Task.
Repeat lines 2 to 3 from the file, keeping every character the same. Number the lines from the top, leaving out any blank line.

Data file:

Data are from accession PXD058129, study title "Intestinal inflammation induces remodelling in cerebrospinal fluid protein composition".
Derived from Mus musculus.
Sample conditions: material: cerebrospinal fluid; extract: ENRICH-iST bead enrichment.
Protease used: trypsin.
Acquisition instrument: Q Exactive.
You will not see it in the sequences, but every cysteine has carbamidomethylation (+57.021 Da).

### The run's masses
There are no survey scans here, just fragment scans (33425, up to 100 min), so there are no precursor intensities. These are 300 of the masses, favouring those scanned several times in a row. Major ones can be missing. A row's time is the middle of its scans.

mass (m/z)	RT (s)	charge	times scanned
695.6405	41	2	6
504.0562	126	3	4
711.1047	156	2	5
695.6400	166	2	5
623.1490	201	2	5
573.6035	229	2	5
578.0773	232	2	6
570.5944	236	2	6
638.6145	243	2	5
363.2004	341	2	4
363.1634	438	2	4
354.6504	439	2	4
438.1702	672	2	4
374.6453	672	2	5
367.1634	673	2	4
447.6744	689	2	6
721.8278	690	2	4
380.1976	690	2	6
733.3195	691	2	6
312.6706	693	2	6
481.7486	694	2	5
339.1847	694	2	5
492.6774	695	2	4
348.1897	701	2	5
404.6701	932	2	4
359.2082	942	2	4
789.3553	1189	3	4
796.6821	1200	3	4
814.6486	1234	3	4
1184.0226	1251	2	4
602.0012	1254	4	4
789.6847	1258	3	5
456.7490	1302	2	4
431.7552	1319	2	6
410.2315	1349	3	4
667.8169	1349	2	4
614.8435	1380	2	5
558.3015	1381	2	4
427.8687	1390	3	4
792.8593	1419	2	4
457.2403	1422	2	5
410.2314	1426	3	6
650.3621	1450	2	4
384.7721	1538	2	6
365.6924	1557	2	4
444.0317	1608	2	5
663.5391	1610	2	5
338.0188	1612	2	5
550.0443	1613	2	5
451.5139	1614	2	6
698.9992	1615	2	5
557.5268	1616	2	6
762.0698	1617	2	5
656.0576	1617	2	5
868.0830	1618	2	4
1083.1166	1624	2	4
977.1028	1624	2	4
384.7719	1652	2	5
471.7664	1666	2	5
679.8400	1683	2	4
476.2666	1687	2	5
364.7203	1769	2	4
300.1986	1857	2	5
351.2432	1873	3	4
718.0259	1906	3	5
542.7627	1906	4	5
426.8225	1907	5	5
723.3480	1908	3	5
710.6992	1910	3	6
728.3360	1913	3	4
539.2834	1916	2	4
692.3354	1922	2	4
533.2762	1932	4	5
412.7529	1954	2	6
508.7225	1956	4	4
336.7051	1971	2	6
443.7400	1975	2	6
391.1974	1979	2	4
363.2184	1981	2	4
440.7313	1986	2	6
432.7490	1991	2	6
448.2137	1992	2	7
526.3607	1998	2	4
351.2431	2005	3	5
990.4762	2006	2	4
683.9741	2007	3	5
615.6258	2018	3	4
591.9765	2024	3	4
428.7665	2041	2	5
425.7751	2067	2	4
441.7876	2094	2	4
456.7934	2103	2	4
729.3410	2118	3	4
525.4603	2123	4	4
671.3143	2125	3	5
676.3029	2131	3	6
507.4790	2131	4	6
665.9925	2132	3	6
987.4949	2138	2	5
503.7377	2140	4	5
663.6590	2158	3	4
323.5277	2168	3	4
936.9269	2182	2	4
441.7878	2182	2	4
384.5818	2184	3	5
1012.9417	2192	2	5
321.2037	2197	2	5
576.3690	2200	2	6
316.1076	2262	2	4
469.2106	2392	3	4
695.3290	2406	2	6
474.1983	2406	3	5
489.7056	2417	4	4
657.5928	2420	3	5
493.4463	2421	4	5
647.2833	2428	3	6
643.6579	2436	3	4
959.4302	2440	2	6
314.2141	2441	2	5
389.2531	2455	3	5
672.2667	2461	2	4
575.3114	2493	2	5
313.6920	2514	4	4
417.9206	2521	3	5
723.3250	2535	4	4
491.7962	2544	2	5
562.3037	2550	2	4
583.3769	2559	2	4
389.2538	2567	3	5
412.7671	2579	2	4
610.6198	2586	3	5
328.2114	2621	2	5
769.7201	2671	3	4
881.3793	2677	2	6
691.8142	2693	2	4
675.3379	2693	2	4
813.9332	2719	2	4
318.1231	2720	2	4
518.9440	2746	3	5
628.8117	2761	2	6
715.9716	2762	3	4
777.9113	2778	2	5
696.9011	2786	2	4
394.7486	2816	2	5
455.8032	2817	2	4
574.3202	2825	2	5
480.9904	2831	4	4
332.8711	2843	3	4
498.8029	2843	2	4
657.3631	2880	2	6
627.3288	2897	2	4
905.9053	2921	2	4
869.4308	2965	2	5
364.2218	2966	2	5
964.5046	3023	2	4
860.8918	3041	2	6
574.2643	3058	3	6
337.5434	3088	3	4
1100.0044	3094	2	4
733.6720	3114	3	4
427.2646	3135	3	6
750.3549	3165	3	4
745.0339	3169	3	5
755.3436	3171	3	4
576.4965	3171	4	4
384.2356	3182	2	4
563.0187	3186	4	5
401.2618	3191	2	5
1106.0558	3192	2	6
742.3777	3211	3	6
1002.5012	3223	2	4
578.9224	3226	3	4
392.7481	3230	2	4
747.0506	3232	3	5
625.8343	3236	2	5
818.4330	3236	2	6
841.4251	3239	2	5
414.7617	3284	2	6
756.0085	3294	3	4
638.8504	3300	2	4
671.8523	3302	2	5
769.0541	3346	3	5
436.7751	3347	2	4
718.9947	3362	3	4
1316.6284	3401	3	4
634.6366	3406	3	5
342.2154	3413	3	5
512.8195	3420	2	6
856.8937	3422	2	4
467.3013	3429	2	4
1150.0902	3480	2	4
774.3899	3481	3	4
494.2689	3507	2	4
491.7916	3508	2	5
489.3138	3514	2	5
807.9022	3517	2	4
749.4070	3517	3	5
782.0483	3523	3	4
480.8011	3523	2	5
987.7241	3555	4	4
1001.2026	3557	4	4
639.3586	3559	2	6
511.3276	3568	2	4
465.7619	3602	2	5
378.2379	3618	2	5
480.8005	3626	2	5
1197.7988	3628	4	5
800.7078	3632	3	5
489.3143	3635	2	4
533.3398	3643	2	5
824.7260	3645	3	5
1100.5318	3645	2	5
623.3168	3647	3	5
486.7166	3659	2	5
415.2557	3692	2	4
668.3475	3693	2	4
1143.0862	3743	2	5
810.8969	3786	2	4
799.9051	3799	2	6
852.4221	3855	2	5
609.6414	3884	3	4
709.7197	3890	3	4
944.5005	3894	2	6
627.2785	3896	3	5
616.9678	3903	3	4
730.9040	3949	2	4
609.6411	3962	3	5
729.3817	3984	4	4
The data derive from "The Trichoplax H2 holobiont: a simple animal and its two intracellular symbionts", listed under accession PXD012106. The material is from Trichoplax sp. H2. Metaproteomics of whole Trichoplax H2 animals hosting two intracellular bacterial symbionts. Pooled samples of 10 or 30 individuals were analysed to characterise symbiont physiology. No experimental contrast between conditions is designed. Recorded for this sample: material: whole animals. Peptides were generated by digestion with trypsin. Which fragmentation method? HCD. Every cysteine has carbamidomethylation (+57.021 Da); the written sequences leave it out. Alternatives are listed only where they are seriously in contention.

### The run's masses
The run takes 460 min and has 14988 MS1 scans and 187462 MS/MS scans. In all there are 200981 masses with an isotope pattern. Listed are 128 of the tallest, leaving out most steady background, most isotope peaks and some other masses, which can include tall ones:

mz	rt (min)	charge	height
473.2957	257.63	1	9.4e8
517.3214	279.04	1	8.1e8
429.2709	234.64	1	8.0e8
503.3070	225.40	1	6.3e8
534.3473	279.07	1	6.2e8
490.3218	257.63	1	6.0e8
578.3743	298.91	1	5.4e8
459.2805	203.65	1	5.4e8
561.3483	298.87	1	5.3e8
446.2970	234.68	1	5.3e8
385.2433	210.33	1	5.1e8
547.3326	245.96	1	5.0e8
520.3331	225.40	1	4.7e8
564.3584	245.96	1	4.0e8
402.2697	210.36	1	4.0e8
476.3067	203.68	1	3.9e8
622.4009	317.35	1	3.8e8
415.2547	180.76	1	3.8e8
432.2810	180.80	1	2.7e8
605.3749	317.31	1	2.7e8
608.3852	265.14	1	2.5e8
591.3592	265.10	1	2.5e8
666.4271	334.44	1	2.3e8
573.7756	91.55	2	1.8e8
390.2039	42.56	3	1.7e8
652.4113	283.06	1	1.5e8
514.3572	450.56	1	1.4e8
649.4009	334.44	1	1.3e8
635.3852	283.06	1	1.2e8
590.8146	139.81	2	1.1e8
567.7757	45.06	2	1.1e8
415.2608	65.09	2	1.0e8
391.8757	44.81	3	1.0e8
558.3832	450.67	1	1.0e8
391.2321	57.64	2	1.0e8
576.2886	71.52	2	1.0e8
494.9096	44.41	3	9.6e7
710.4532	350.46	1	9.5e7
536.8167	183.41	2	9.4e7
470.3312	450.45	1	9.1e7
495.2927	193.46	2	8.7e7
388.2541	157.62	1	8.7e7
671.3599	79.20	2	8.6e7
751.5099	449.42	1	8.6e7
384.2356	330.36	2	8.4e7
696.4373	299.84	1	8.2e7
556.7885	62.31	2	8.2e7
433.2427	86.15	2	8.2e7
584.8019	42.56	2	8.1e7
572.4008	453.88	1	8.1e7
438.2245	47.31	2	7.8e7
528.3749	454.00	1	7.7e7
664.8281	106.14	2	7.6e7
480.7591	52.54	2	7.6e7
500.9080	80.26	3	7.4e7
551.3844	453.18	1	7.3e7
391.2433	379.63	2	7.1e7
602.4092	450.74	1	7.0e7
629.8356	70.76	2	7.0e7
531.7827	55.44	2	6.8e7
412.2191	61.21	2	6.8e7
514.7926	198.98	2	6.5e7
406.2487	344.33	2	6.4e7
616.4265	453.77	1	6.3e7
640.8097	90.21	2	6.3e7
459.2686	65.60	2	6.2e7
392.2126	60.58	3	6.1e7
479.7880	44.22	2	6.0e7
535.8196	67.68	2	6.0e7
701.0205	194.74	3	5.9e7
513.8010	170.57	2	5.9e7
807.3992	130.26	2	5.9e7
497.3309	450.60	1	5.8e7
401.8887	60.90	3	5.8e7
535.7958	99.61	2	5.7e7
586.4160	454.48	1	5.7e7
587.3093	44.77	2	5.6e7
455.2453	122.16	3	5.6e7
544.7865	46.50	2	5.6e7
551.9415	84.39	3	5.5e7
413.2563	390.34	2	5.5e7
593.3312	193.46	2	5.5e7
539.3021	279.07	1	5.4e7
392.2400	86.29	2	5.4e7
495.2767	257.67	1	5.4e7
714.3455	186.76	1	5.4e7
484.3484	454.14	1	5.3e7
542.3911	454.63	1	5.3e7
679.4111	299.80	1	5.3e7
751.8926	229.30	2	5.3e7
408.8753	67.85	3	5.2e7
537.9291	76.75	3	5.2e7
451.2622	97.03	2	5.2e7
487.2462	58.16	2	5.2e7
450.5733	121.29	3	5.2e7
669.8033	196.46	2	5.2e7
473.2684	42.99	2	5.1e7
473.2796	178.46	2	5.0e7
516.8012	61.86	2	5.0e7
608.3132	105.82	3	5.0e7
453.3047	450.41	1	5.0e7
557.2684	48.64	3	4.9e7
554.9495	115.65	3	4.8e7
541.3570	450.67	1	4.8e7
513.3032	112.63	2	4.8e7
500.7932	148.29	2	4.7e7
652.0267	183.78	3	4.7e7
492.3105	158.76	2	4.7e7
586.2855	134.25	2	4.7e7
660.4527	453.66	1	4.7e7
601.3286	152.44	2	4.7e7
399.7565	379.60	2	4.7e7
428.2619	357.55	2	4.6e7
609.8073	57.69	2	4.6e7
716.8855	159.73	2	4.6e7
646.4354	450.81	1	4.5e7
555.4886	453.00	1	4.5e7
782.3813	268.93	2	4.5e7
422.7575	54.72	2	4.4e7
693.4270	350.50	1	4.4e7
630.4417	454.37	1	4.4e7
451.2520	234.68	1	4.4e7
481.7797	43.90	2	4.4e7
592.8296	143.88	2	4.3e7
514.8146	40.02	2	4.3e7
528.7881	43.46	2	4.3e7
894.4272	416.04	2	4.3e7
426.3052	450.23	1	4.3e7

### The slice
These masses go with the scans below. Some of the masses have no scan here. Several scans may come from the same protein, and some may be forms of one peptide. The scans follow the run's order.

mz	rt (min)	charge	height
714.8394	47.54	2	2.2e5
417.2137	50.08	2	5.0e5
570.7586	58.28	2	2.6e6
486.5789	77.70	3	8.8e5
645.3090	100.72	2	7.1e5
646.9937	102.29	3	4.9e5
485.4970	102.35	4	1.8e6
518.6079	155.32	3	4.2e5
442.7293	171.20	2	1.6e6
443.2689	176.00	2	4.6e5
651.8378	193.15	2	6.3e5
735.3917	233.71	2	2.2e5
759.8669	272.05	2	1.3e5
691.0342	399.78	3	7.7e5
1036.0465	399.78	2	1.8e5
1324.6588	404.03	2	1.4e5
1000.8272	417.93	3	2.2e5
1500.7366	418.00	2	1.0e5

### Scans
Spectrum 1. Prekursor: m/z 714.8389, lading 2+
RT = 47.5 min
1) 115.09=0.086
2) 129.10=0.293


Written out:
Derived from Mus musculus.
Sample conditions: material: cerebrospinal fluid; extract: ENRICH-iST bead enrichment.